AI and breast cancer prognosis
Artificial intelligence has also been adopted to diagnose breast cancer and to predict the outcome of the disease. For example, a study made in 2011(Beck et al.) used a computer algorithm, which had been trained to predict patient prognosis. How? About 700 women with breast cancer were screened to create a predictive model. The predictive measure generated by the algorithm was proportional to the patient’s survival rate. The result of the research was surprising because it showed that digital images could be used to train computer algorithms to study the course of the disease or predict the response to treatment.
A support for clinical decisions
A recent artificial intelligence system is Watson, which can interact with humans, understanding their questions and providing answers in understandable language. This system is considered by many to be a breakthrough in the fight against cancer, as oncologists can use it to support clinical decisions. Watson can process patient data accurately to formulate a hypothesis and provide a list of recommendations. To do this, it uses notes from doctors and nurses, clinical studies, and patient information. Once the problem is recognized, Watson recommends the right actions to take and the most appropriate therapies. Today 55 hospitals around the world have adopted Watson, especially for breast, ovarian and gastric cancer.
Will AI replace doctors?
A study dating back to 2018 (Rodríguez-Ruiz et al.) showed that radiologists, who interpreted mammography with the assistance of AI, obtained a faster and more accurate analysis than those who did not use this technology. Thus many are wondering whether artificial intelligence will replace the work of doctors in the future. Certainly not!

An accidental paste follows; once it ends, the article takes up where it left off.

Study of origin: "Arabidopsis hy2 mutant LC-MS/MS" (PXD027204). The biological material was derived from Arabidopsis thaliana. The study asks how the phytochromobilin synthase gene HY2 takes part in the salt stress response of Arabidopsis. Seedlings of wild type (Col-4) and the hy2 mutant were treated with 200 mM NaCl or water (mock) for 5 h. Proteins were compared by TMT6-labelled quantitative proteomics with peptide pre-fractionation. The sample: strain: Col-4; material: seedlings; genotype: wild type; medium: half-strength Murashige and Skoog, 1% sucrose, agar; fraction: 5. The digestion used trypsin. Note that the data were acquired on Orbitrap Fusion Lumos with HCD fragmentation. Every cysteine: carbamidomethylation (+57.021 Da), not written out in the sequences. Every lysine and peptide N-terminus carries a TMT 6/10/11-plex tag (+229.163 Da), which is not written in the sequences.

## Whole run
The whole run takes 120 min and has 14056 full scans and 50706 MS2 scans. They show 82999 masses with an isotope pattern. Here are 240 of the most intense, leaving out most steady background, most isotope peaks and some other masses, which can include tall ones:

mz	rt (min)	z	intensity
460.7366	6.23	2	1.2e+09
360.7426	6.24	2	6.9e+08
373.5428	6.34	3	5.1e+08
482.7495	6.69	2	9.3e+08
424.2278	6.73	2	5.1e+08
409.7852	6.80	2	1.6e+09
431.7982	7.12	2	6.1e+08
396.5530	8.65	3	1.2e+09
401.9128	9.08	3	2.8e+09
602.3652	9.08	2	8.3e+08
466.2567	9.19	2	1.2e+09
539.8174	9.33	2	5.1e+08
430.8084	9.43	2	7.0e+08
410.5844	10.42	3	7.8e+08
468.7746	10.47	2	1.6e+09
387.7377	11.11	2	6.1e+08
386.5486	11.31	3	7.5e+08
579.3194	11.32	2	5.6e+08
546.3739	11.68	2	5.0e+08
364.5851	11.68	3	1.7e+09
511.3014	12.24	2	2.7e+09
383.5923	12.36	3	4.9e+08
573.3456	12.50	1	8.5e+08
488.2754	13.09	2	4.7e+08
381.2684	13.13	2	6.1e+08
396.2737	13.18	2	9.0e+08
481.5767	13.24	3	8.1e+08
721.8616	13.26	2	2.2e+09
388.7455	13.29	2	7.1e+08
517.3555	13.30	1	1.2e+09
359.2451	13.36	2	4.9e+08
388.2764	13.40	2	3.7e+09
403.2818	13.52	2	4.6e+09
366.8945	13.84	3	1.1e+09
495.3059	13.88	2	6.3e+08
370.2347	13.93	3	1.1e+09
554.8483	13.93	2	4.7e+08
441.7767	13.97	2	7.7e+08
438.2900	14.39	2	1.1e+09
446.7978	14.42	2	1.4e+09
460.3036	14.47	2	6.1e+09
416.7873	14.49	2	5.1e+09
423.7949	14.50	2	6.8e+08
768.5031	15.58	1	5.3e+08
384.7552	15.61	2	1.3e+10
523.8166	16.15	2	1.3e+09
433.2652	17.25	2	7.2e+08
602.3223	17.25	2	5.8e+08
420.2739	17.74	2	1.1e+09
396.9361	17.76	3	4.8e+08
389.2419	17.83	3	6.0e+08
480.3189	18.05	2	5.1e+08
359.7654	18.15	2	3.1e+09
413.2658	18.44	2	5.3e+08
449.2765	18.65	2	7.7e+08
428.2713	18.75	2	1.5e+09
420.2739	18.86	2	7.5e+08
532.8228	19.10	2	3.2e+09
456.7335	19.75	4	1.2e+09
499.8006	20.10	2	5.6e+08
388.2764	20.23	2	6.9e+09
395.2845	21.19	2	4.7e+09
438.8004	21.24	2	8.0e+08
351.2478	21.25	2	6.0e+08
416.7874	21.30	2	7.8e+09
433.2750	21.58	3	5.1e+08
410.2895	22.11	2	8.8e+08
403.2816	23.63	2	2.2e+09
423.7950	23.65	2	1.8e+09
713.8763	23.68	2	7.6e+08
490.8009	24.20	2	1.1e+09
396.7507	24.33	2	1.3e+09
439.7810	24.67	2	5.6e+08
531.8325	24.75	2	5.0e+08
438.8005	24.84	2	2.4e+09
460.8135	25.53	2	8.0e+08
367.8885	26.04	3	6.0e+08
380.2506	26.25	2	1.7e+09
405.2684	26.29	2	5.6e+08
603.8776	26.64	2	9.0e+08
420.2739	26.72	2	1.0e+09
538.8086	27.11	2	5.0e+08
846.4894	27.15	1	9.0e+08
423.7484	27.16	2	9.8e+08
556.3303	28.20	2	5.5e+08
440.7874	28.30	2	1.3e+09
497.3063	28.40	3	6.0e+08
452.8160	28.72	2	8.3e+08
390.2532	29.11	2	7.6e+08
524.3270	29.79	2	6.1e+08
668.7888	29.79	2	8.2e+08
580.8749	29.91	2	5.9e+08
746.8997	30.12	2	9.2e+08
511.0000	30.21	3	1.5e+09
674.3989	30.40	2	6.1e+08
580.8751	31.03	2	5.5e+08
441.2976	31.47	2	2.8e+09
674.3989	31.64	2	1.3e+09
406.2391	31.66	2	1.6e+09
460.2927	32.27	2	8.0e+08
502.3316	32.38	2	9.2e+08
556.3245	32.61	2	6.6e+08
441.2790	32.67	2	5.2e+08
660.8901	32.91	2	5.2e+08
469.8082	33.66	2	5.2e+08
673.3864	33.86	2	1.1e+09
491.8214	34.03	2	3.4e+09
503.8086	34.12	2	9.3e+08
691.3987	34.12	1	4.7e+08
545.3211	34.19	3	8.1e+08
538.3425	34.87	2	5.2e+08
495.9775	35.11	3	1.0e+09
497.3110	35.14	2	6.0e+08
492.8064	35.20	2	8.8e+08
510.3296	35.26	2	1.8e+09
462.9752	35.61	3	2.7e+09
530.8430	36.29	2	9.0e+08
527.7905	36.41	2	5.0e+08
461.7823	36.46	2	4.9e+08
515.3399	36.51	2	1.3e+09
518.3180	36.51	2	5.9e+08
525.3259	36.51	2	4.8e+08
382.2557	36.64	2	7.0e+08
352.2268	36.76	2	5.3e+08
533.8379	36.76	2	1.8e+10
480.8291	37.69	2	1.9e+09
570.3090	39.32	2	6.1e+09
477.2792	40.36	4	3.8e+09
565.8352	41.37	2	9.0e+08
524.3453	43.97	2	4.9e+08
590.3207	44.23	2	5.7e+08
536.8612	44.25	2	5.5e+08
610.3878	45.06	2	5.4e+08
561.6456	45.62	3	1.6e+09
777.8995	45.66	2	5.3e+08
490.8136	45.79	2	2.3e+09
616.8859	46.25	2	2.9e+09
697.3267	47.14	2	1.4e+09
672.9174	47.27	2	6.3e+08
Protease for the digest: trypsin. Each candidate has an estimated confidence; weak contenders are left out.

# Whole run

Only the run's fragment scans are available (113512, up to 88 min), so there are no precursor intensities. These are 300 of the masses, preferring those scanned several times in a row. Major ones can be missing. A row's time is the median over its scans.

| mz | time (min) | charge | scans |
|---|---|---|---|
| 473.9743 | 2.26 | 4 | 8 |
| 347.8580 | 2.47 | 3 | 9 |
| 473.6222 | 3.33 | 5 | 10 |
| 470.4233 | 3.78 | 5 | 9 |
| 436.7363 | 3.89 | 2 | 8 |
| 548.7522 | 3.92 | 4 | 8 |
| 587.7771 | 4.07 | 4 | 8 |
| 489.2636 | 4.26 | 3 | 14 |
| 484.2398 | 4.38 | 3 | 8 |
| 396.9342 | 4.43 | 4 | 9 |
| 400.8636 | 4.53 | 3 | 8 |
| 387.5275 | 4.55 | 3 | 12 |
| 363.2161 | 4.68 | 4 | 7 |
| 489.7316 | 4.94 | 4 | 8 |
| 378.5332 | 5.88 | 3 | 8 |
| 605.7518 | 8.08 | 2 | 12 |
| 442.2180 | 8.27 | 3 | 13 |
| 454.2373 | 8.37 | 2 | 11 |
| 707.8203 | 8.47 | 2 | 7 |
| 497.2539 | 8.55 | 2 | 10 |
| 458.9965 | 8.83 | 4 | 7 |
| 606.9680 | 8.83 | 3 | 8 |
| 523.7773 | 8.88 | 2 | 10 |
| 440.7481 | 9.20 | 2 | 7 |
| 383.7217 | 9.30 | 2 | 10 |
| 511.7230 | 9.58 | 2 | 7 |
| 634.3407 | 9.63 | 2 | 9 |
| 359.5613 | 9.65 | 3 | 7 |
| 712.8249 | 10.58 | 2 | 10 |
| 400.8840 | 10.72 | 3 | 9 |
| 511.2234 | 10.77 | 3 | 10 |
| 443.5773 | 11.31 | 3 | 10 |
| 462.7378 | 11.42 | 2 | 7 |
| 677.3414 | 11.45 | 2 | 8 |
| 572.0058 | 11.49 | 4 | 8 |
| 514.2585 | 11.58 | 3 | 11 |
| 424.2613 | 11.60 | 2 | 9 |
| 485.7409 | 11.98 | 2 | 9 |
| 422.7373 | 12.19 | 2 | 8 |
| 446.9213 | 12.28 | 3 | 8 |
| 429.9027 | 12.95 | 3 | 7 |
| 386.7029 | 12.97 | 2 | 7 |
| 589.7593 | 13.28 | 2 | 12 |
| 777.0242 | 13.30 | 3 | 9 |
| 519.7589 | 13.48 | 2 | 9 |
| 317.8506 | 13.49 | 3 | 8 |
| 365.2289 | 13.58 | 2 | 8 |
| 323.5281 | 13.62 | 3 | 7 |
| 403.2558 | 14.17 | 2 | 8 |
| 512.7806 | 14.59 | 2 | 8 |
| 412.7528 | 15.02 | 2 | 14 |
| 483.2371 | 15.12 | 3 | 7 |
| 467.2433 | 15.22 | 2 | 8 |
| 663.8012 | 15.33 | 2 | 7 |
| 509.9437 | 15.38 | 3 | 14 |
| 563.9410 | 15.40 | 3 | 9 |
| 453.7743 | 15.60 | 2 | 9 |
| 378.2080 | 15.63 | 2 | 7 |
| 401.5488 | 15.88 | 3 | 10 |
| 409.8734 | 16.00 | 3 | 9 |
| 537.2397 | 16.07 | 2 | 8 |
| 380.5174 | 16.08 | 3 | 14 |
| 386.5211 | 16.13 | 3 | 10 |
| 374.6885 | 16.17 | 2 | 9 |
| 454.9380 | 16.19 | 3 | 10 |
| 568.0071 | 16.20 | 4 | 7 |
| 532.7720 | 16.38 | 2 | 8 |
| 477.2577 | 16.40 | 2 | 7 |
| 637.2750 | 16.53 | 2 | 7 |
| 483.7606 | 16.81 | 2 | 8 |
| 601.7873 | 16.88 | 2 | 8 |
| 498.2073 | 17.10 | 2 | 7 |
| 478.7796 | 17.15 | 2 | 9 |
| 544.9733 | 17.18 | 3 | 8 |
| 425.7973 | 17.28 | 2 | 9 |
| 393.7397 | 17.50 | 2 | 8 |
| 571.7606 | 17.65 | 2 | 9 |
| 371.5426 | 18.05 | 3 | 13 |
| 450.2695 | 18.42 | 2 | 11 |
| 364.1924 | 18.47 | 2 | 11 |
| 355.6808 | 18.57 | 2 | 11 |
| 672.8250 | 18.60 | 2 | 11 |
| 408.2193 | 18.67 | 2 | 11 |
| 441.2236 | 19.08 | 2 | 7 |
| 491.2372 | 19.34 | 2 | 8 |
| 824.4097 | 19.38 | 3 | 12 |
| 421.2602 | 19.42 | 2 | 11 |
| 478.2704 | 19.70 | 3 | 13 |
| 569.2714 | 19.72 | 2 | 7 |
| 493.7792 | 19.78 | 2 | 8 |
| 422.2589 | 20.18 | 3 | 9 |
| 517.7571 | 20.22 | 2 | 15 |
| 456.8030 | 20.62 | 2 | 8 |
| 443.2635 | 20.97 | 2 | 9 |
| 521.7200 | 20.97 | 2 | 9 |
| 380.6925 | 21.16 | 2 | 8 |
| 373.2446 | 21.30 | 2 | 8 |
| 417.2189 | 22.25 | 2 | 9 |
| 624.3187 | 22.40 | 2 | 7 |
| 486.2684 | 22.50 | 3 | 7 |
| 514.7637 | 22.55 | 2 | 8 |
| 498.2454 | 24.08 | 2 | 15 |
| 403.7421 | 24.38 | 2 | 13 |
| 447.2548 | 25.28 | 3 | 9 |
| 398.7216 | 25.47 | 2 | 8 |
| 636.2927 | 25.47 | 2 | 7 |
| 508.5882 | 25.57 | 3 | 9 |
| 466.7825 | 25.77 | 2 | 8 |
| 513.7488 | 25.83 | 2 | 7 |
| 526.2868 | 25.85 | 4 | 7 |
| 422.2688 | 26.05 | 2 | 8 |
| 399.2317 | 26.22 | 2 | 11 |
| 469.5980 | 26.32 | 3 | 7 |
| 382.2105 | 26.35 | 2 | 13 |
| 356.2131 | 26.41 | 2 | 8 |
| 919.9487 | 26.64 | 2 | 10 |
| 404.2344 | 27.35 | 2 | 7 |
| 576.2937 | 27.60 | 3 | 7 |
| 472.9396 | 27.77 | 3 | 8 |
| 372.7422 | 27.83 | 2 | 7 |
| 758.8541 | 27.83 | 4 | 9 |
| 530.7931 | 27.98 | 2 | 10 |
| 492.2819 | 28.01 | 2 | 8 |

The interpretation of medical images by machines is based on human scientific knowledge, and from these, then, the algorithms can deduce the diagnosis or prognosis of the disease. Therefore, this innovative technology supports medical staff to have more accurate diagnoses or identify what may be missed by the operator. This way, you can still optimize the screening process for cancer, using the computer as an assistant and not as a substitute for the doctor.
Limitations and future challenges
Despite the great potential of AI in oncology, there are still problems and challenges to be faced, such as the management and interpretation of big data that require large servers and qualified bioinformatics. Furthermore, the data produced must be heterogeneous and of quality, and the institutions must respect patients’ privacy.
Therefore, even if AI and deep learning speed up cancer screening and provide information on prognosis, they are not infallible and must be used responsibly. But, for the moment, the future of artificial intelligence shows excellent promise in the oncology field: starting from the prognosis, one could arrive at a personalized treatment to attack the specific tumor and avoid therapy failure.